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Quality improvement is a tough undertaking for even the savviest organization. There’s no need to go it alone, however. Quality system consultants and trainers can help keep you and your organization on the right path, and ensure that you’re current in your knowledge of best practices.

On the following pages, you’ll find our Consulting and Training buyers guide. This guide include hundreds of companies that employ experts in the Malcolm Baldrige National Quality Award program, statistical process control, Six Sigma, leadership training, quality system development, and certification, among others.

These directories are not meant to endorse or exclude any particular organization. Rather, they should be used as the starting point in the data-gathering process. Readers are encouraged to contact the companies directly for more information and to ask for—and check—references. Further information, including company descriptions (if provided to us) can be found on our web site at www.qualitydigest.com/content/buyers-guides.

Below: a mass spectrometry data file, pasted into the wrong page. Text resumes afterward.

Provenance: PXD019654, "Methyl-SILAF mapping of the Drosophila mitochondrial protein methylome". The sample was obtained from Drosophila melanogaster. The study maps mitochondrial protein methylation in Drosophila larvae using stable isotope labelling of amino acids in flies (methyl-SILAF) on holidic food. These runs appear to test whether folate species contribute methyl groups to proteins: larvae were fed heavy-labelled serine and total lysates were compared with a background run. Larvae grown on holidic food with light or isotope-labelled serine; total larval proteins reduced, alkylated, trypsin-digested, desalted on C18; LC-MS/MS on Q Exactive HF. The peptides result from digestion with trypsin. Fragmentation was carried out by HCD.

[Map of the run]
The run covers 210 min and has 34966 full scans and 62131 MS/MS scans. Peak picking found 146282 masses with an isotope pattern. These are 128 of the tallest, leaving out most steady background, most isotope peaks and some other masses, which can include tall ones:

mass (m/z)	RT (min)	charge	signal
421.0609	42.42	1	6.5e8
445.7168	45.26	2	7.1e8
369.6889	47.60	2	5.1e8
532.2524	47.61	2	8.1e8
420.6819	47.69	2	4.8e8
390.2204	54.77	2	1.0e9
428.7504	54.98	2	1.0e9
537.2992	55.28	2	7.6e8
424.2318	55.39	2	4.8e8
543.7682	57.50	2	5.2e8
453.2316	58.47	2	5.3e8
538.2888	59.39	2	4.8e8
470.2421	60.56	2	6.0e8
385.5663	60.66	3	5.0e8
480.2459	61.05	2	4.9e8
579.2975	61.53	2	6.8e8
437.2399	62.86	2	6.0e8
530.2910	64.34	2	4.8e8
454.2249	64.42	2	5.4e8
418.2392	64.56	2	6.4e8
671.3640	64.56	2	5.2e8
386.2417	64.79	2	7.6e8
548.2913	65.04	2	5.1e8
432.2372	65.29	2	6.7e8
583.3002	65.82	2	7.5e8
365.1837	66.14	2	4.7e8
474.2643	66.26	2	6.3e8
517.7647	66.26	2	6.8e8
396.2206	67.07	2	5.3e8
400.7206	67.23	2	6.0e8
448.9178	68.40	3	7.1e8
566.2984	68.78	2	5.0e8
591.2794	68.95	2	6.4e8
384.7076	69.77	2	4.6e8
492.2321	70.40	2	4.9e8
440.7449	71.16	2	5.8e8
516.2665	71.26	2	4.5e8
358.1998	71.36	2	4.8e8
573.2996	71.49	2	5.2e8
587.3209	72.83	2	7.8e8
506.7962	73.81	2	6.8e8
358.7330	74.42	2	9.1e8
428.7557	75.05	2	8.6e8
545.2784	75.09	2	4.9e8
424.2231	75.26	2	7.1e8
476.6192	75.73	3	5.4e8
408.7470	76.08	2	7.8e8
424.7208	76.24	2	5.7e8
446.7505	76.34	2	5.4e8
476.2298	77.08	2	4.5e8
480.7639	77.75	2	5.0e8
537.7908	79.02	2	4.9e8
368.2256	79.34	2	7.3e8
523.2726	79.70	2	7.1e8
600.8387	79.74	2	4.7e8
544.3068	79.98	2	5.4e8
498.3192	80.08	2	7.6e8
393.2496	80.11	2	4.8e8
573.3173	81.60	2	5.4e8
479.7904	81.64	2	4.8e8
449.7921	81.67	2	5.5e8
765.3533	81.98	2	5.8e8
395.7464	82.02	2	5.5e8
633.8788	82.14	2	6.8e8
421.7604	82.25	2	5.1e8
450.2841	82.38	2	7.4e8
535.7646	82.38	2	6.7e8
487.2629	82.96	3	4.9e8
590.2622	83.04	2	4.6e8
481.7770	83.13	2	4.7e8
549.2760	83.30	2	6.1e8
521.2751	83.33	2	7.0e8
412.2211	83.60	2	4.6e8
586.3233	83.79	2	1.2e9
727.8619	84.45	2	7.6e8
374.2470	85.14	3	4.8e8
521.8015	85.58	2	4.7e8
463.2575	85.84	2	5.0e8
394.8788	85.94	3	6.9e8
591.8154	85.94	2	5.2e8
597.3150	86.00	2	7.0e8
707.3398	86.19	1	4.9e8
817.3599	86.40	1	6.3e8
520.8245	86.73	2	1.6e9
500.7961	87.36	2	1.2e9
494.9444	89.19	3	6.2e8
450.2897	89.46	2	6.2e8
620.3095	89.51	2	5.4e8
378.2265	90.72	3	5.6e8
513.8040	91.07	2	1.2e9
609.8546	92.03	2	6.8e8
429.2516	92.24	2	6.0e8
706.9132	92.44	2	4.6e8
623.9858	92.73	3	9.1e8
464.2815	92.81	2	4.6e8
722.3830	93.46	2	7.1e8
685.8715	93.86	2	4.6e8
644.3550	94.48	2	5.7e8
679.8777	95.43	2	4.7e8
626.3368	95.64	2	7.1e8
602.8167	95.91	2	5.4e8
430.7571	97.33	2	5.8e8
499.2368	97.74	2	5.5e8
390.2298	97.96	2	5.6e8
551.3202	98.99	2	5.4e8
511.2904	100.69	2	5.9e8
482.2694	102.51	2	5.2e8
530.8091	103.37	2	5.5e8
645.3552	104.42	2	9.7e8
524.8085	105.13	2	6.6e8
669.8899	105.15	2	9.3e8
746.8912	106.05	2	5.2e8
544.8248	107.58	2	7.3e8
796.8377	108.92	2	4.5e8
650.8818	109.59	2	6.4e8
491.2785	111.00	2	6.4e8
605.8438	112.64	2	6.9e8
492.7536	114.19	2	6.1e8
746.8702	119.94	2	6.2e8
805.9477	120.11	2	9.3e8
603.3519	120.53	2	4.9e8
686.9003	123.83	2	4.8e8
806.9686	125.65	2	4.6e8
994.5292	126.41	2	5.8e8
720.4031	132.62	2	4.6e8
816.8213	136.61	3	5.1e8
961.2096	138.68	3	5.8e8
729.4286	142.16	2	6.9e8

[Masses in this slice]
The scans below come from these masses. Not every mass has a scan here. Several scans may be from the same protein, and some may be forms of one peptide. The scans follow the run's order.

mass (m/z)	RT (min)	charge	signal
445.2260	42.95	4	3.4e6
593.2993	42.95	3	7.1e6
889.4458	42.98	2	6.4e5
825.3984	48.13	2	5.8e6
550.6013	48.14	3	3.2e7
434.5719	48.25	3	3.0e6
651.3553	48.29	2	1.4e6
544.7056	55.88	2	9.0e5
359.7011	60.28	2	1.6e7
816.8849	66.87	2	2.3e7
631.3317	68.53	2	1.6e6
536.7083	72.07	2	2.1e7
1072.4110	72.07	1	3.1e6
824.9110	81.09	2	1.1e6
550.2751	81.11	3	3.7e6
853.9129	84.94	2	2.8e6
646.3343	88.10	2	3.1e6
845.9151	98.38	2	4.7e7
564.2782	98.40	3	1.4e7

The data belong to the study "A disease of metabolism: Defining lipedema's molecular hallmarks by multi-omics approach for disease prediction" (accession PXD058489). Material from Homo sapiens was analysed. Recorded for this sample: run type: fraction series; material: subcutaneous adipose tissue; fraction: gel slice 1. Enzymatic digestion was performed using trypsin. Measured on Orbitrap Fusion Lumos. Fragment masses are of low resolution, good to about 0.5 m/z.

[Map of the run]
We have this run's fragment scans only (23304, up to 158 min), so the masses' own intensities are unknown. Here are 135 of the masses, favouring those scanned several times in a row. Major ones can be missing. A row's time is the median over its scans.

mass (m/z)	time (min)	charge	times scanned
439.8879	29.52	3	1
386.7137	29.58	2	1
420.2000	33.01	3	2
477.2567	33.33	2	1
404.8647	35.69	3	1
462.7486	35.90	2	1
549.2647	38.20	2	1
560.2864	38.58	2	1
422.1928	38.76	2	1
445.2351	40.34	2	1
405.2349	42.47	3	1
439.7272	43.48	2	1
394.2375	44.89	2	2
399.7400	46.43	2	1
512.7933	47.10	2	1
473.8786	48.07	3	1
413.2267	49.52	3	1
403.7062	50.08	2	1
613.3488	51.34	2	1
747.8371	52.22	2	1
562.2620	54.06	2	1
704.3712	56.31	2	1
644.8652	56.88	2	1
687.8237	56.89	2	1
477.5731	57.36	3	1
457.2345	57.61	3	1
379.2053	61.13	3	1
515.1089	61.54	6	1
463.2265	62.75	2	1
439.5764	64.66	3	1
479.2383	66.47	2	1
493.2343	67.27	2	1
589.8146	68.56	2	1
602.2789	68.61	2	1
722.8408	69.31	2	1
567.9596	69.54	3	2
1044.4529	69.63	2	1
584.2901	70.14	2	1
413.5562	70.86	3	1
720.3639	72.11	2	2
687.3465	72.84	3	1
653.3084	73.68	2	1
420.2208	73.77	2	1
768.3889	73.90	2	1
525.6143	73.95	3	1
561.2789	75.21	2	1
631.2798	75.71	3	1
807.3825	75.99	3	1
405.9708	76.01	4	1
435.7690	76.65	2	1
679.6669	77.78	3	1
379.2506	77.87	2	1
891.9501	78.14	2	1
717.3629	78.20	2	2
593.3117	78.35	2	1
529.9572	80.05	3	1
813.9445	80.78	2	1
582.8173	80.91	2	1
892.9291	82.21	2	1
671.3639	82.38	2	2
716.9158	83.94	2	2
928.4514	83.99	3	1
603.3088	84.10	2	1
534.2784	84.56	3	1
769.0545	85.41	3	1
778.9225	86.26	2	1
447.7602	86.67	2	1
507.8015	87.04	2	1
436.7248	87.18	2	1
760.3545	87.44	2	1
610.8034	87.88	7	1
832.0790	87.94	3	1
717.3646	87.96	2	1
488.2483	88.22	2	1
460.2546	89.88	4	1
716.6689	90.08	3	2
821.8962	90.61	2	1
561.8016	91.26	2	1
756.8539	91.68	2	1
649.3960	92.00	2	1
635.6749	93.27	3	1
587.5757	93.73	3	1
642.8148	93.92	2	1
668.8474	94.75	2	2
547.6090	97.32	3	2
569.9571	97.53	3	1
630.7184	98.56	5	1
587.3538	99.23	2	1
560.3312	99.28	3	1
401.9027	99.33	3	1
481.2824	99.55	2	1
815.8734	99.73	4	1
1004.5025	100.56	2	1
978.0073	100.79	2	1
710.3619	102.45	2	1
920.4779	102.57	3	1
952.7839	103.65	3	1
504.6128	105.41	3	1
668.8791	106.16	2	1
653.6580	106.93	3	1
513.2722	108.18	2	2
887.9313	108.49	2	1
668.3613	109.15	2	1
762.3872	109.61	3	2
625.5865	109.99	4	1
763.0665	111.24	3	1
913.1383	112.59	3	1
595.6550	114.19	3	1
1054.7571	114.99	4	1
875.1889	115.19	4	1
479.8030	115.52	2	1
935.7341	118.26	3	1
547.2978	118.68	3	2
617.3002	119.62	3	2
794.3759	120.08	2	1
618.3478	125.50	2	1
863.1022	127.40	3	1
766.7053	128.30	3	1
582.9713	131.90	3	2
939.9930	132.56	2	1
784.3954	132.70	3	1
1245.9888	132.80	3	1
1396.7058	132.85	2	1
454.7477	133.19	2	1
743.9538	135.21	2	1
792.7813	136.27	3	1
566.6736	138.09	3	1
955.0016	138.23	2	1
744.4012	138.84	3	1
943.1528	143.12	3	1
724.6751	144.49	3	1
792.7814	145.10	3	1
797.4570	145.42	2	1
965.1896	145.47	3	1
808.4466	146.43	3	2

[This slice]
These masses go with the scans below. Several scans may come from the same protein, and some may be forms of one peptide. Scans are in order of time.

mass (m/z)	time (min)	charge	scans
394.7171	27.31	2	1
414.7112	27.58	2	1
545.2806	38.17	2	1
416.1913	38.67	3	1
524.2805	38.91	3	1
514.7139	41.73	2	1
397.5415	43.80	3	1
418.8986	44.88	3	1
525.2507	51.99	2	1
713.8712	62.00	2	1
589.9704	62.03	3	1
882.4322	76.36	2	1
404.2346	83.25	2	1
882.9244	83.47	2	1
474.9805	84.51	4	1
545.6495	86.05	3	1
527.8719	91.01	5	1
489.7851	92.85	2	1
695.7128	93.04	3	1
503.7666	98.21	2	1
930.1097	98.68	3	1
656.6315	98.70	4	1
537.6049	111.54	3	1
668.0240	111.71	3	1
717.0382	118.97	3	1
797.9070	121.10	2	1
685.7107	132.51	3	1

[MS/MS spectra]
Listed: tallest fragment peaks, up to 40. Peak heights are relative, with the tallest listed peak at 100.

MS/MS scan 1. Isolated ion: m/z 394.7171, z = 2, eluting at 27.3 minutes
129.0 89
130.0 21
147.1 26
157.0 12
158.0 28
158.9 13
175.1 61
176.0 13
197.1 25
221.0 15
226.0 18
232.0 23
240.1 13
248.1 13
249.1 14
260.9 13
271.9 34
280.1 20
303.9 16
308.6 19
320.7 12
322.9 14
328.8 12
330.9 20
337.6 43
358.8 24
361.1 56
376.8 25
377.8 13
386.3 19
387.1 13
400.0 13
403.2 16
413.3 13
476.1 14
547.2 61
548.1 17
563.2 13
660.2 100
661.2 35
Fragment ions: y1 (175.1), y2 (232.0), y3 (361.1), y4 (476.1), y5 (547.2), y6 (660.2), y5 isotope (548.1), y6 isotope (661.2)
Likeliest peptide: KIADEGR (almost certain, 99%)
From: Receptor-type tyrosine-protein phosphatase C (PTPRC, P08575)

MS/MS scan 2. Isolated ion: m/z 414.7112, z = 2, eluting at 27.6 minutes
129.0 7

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By D. Z. Sokol and Robert Morris

The current economic downturn may have reduced a company’s business, but it has not reduced the requirements associated with doing business. This is particularly true for the numerous activities associated with technical data interpretation and application. For example, although the quantity of parts to be produced may be significantly less than last year, everything associated with the technical data package must still be addressed. This includes reviewing the constituent documents to determine accuracy and completeness, setting up first article inspections, generating manufacturing process plans, and so on.

In this period of reduced resources, there is even less margin for error. This means that those companies that get it right the first time have a distinct competitive advantage over those that can’t. The former are more productive, more cost-efficient, better able to meet schedules, and more valuable to their customers who are being whipsawed by rapidly changing economic conditions.